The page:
Five ways to respond to unhappy codeine customers


NPS MedicineWise has released new guidance for pharmacists on the codeine upschedule, focusing on five consumer concerns

Drawing on the most common complaints and questions aired on social media about the upschedule, NPS MedicineWise put together a short video for pharmacists presented by Advanced Practice Pharmacist and NPS MedicineWise Board member Debbie Rigby.

The five key points represented by social media posts outlined in the video are:

“Panadol and Nurofen alone do not touch my pain… Ridiculous!!!!”

Ms Rigby says that pharmacists’ role is to help patients understand that OTC codeine-containing products provide very little additional pain relief, but are associated with safety issues.

“I can’t wait to go and get a script every time I need something stronger than paracetamol or ibuprofen for period pain. What a terrible use of my GP’s already limited time and Medicare’s funding…”

Pharmacists can expect many questions about acute pain situations such as period pain, dental pain, migraine and headache, Ms Rigby says.

“We need to help them understand that codeine combination products are not first line therapy for any of those conditions, and that we have alternate drugs available over the counter in the pharmacy that are safer and more effective, as well as non-drug strategies like heat packs and ice packs.”

“To those who say codeine doesn’t help chronic pain, do you even know what it’s like to have chronic pain??!”

“Opioids like codeine have very limited evidence in the management of chronic persistent pain,” Ms Rigby says.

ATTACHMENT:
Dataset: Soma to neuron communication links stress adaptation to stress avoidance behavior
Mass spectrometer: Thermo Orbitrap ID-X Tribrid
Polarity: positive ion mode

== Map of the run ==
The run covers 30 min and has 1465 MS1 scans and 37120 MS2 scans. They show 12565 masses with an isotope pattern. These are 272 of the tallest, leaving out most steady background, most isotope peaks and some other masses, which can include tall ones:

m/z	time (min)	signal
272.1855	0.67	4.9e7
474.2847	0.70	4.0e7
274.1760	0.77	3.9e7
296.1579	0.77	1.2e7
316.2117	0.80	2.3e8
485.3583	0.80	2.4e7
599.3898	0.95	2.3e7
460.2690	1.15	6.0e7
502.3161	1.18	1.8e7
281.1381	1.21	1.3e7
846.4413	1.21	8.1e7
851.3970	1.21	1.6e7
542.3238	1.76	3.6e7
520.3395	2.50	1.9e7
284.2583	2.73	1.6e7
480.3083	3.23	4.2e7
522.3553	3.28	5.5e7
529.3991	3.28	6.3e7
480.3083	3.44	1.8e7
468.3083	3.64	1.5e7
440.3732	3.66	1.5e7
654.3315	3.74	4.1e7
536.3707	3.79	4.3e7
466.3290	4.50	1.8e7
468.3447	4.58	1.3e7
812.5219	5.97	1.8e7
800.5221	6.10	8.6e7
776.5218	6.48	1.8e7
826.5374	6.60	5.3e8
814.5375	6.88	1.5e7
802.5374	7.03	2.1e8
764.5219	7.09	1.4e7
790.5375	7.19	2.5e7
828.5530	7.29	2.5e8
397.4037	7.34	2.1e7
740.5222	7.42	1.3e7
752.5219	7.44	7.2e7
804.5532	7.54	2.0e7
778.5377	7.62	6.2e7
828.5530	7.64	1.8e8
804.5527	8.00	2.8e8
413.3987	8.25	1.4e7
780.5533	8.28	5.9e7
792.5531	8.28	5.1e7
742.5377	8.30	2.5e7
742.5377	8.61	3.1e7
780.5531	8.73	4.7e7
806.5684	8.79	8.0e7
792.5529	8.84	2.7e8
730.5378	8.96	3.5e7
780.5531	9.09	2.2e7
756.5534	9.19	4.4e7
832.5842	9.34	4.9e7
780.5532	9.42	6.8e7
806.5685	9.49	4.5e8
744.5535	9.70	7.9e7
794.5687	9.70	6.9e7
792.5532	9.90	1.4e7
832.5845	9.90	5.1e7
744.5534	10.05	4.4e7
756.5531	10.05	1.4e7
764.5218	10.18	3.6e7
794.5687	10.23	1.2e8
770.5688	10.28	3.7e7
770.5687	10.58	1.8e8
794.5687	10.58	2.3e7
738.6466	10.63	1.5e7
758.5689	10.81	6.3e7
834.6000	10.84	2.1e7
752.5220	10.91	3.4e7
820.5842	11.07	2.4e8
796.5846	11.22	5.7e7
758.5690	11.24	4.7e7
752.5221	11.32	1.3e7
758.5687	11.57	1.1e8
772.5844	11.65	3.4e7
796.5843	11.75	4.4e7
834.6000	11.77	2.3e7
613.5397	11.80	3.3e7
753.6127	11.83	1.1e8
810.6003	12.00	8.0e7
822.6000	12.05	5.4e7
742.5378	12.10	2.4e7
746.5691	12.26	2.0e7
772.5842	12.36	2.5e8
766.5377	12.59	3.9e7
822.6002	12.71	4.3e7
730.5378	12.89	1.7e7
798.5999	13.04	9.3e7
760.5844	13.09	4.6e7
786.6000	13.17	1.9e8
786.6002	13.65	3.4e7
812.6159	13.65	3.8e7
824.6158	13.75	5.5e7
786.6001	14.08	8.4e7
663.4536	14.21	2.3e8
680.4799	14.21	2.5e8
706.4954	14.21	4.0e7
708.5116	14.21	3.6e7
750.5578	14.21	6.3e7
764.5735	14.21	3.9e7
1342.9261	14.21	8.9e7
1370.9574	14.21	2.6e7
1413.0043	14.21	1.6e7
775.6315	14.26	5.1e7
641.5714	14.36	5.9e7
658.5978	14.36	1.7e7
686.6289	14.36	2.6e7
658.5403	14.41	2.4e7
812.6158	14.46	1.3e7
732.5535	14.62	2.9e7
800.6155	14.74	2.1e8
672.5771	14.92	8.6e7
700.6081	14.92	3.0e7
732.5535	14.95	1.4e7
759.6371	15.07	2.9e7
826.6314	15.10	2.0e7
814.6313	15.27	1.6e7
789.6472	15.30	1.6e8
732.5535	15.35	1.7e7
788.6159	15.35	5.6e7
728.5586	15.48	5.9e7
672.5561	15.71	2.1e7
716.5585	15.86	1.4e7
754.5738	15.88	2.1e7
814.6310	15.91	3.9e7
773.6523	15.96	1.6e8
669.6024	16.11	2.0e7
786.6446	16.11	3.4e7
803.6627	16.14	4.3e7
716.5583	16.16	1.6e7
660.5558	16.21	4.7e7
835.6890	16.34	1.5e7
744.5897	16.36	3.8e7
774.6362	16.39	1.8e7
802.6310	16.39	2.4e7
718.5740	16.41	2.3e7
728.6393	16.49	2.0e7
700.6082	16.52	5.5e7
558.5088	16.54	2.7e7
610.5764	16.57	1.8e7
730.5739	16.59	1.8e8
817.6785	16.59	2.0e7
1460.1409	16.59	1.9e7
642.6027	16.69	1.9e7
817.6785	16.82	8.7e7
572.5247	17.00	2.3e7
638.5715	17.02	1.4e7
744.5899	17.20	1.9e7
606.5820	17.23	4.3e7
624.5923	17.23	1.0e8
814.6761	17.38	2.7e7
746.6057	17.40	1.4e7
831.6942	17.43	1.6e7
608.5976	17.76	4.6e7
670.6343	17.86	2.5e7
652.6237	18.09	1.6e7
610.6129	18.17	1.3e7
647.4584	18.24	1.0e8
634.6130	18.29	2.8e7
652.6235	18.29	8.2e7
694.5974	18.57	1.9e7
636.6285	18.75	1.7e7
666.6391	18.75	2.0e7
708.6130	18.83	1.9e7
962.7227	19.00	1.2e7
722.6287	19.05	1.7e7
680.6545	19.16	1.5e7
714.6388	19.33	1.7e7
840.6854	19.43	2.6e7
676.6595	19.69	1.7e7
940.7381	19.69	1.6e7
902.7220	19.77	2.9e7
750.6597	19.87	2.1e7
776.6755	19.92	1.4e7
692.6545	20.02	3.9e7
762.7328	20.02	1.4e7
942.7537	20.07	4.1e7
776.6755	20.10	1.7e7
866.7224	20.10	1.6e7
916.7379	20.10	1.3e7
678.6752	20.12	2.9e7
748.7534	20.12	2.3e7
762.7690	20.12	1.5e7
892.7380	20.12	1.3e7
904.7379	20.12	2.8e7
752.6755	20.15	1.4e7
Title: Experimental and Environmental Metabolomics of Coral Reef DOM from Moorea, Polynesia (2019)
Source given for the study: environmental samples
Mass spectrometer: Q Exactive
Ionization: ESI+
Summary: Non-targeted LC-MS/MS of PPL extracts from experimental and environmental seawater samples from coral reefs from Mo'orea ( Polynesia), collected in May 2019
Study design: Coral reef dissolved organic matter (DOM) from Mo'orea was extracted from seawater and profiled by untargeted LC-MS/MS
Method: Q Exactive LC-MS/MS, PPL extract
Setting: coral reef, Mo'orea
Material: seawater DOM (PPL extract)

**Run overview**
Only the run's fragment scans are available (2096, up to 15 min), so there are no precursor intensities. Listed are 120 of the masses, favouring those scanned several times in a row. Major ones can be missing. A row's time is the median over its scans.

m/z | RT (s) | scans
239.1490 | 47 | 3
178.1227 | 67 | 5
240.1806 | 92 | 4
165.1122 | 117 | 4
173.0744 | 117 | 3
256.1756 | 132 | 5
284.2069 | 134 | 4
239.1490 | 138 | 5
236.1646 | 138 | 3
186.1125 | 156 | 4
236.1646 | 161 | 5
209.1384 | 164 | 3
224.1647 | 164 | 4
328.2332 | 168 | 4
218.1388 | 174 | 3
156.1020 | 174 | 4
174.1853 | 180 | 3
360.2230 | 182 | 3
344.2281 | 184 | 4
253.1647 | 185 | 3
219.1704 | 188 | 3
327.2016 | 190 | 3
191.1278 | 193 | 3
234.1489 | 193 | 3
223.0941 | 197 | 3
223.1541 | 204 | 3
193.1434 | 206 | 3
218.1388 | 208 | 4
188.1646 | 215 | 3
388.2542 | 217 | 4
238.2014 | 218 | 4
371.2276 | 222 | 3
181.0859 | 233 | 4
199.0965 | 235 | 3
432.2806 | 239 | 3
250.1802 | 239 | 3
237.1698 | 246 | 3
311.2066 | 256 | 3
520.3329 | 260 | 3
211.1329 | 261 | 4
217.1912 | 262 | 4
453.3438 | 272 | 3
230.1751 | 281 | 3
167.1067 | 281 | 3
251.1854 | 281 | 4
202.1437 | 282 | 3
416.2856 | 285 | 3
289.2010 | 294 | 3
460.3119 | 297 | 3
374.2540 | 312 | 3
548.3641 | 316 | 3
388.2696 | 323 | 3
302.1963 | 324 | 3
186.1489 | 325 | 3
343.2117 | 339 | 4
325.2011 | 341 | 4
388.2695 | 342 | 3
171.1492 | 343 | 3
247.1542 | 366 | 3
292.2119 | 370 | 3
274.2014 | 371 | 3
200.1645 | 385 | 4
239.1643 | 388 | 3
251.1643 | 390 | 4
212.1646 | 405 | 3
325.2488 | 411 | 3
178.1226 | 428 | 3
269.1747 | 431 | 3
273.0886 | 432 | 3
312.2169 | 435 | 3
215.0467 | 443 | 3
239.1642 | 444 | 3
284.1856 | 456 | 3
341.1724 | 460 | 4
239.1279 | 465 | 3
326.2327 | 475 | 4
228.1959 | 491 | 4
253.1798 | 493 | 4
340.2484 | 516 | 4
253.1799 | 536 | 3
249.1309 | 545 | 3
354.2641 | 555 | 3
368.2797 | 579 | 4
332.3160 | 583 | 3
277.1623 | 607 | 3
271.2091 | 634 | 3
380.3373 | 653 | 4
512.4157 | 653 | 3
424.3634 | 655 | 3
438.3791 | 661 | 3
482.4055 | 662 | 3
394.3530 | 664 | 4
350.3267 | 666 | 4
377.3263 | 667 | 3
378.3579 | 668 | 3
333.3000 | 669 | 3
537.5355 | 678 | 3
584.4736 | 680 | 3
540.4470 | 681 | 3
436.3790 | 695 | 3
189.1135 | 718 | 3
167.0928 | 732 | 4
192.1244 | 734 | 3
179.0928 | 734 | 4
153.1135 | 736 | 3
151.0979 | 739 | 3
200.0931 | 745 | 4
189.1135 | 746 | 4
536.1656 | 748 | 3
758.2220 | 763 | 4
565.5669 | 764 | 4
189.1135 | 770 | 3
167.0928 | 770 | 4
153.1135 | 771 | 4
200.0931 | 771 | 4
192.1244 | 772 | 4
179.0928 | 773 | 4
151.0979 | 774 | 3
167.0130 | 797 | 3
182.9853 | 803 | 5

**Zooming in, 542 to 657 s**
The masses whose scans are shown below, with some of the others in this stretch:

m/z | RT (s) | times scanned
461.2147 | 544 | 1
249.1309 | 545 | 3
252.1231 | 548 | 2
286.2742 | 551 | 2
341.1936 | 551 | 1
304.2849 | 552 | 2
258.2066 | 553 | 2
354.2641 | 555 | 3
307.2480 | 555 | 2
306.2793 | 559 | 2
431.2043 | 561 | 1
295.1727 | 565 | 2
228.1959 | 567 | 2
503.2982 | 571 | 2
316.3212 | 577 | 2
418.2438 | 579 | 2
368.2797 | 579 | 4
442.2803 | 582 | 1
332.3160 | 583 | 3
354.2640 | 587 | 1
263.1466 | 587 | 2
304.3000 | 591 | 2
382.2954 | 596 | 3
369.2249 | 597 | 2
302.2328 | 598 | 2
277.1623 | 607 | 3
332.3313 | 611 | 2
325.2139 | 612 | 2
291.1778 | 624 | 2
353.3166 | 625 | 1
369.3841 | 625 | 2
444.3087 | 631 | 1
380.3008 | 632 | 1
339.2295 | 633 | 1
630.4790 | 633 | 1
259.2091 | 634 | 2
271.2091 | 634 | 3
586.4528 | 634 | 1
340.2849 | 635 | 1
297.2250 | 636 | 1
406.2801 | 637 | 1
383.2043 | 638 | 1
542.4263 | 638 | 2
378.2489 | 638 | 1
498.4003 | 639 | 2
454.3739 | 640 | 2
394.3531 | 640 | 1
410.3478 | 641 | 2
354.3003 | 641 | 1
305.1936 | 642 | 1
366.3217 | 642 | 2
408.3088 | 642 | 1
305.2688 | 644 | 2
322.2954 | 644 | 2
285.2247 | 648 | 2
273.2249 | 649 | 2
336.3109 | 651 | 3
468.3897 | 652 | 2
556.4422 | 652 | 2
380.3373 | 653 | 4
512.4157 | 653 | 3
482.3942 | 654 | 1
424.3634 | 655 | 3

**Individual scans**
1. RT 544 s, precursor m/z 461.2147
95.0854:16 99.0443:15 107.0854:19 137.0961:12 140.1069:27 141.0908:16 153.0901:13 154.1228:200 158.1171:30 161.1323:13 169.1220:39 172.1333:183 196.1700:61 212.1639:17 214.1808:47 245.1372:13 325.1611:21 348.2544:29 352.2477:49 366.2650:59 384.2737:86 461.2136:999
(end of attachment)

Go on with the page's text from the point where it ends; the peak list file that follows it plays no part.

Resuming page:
“I think our role in the pharmacy is to have the conversation with patients to help them understand the biopsychosocial model of chronic pain and to shift their expectations towards improving their function rather than expecting a cure of their pain.”

“Annoyed customer…this will take more time out of our busy schedules and more money out of our pockets on pain relief thanks to those who abuse it.”

Ms Rigby says it is important for pharmacists to help people understand that codeine is highly addictive and that tolerance and dependence can develop swiftly.

Many people are self-diagnosing and self-treating with OTC codeine, she says.

She encourages pharmacists to reassure patients with this concern that there are alternative medicines still available OTC from pharmacy and that codeine will still be available on script from GPs.

“So just because you react badly to it, no-one else should have easy access to this medication? Get real.”

Ms Rigby highlights that codeine is a prodrug and that 10% of the Caucasian population are poor metabolisers and will not receive pain relief benefits from taking it.

Meanwhile 30% of the African population are ultra-fast metabolisers and more likely to experience harm.

The upscheduling of low-dose codeine should be viewed as a public health issue, she says.

 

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